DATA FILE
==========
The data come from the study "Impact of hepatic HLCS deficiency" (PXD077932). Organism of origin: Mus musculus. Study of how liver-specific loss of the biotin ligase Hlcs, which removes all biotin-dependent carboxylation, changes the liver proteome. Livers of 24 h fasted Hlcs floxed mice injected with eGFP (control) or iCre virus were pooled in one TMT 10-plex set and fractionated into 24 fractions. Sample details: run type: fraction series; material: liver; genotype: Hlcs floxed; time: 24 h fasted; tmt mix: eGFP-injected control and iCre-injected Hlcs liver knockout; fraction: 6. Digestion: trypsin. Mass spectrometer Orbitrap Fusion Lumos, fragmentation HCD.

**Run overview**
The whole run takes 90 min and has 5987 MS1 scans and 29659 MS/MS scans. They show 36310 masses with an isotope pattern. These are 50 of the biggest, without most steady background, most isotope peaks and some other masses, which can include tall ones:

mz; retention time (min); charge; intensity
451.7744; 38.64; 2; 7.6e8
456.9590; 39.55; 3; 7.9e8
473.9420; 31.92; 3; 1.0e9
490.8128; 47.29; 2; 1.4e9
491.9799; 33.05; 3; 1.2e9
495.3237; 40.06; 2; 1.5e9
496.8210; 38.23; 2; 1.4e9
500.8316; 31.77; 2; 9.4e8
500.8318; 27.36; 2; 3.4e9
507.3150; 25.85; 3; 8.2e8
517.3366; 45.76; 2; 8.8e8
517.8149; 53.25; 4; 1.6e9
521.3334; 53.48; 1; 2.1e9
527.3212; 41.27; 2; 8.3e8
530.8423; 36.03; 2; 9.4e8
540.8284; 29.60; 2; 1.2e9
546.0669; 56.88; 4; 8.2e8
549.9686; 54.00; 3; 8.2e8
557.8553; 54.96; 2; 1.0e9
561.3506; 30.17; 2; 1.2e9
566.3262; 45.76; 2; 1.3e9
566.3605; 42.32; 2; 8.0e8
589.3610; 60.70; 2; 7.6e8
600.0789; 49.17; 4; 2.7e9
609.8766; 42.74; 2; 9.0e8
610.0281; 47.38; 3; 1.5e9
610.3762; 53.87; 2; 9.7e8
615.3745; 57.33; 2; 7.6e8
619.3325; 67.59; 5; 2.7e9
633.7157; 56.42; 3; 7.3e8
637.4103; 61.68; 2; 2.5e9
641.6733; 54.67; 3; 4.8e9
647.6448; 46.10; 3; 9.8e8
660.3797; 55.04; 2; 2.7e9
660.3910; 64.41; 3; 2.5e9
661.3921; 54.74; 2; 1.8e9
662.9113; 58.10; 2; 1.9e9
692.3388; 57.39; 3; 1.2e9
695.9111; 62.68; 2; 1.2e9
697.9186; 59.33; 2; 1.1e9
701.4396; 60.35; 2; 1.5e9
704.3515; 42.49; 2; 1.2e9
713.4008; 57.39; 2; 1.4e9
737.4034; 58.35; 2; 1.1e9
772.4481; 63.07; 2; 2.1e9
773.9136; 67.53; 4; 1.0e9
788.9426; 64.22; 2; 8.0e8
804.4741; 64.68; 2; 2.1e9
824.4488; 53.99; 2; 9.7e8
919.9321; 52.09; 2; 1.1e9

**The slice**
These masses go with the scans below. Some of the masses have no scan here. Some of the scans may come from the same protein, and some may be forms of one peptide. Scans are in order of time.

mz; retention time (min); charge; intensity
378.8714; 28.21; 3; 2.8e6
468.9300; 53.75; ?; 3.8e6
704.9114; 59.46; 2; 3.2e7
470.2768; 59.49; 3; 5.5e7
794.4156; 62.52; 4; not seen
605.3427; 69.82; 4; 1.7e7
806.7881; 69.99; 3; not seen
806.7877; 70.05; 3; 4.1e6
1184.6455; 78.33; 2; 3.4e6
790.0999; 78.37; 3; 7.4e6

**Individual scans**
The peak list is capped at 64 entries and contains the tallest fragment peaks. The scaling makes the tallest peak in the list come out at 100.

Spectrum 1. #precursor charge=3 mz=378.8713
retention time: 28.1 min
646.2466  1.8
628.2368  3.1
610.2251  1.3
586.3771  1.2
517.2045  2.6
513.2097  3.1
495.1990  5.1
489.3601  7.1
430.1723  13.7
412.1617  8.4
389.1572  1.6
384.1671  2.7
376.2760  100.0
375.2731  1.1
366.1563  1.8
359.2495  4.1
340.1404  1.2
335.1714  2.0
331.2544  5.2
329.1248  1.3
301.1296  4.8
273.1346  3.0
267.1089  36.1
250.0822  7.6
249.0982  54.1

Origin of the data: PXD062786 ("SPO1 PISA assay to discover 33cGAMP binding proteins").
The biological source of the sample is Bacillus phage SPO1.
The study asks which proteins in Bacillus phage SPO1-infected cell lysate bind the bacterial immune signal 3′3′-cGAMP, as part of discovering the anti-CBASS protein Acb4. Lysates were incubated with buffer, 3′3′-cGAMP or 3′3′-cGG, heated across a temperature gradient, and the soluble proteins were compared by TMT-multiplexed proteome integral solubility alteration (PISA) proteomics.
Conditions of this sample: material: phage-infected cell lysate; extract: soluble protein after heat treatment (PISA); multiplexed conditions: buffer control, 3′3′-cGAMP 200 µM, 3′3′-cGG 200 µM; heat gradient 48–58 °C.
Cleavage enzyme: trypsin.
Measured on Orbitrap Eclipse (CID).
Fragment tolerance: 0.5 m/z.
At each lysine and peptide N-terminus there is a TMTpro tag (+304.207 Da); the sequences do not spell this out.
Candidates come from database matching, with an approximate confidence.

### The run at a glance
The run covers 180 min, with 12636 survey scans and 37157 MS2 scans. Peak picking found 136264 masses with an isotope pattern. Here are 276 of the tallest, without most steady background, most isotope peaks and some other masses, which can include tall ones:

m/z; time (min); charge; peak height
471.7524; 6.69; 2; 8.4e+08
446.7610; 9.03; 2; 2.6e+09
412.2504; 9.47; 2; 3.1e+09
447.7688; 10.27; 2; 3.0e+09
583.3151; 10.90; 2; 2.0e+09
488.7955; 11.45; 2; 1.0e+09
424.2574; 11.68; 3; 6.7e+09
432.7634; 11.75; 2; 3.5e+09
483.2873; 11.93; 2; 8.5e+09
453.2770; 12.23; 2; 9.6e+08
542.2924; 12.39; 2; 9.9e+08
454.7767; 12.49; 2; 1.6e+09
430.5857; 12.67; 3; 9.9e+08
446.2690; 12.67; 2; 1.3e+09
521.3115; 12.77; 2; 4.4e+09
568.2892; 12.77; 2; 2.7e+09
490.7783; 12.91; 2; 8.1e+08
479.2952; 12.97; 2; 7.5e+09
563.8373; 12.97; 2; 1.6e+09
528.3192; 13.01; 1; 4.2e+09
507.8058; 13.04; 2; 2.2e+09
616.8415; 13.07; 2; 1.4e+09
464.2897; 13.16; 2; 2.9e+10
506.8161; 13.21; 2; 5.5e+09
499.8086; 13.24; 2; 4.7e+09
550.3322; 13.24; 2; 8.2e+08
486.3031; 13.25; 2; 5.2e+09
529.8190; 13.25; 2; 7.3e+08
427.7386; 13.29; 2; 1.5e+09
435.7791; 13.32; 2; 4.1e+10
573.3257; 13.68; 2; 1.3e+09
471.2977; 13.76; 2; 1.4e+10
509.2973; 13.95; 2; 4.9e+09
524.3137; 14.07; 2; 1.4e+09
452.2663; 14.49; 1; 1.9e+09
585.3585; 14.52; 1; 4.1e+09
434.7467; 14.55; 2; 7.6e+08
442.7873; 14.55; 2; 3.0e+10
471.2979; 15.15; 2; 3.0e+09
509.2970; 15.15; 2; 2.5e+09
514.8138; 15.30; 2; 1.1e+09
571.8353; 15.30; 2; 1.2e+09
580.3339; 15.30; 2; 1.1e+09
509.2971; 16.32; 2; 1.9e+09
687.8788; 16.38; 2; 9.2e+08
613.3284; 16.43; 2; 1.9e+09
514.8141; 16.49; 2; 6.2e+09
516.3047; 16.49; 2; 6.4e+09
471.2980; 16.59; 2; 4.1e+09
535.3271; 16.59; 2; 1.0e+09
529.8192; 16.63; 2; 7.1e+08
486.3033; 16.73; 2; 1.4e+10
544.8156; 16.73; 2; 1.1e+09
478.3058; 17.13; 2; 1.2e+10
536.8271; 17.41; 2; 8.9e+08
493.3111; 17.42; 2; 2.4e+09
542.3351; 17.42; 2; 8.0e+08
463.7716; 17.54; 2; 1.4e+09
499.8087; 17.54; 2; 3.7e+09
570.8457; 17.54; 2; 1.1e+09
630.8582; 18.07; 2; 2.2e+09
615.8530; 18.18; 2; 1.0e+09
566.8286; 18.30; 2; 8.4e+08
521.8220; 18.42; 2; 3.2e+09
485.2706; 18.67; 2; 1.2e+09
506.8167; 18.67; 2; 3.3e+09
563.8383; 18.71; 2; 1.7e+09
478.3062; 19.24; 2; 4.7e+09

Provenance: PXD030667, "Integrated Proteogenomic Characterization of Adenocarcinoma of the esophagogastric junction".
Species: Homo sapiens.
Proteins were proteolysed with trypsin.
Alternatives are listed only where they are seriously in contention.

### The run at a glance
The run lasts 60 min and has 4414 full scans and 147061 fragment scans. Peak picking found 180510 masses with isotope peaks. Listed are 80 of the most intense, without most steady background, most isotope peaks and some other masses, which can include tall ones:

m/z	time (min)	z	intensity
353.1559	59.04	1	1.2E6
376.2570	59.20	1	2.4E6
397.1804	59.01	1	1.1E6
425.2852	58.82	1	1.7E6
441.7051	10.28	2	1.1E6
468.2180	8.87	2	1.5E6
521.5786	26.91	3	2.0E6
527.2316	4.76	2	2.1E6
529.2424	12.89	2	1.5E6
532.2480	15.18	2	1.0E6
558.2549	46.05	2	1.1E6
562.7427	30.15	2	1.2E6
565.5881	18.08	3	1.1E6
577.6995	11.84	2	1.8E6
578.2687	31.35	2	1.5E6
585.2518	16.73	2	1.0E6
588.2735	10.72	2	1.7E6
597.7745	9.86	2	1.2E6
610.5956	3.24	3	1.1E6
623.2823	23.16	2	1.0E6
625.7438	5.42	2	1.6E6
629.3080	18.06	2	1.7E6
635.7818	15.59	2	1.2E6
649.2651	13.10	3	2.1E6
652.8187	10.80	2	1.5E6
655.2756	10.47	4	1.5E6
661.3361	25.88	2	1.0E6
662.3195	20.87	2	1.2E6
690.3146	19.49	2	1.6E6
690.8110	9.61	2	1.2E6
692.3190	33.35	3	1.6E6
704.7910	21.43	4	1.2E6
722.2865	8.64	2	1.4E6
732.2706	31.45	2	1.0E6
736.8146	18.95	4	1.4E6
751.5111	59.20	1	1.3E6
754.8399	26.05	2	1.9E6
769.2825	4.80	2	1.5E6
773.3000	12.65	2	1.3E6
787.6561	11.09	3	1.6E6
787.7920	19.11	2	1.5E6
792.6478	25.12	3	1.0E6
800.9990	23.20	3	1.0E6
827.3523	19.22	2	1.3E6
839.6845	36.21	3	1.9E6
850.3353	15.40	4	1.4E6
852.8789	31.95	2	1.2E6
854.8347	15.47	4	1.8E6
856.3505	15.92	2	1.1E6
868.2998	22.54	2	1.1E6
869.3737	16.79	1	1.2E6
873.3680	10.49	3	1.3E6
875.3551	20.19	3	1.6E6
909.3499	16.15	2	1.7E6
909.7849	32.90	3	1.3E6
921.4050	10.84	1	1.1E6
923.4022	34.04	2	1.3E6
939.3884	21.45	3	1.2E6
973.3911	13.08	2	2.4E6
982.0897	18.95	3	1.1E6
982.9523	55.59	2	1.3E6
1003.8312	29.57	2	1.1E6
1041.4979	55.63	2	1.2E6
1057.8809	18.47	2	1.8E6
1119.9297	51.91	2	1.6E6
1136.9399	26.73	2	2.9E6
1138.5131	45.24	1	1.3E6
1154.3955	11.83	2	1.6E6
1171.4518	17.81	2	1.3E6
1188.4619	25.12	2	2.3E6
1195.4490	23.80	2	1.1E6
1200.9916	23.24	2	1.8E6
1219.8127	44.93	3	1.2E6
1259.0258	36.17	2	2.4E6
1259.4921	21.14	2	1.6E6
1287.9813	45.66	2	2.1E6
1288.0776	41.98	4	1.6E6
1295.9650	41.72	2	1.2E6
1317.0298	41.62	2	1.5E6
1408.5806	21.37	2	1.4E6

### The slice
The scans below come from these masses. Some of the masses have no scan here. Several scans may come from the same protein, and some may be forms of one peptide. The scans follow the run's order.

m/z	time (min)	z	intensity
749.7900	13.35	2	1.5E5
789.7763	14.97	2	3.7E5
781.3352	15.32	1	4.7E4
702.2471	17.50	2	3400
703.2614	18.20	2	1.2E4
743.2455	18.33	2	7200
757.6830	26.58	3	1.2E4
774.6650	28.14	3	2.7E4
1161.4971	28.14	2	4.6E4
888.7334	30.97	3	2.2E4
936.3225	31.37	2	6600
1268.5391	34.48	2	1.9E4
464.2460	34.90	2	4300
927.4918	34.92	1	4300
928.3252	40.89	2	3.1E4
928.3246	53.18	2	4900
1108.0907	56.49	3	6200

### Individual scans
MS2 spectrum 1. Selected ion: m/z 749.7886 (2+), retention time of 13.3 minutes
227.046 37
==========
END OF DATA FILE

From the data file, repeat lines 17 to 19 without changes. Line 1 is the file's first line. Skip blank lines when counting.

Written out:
521.3334; 53.48; 1; 2.1e9
527.3212; 41.27; 2; 8.3e8
530.8423; 36.03; 2; 9.4e8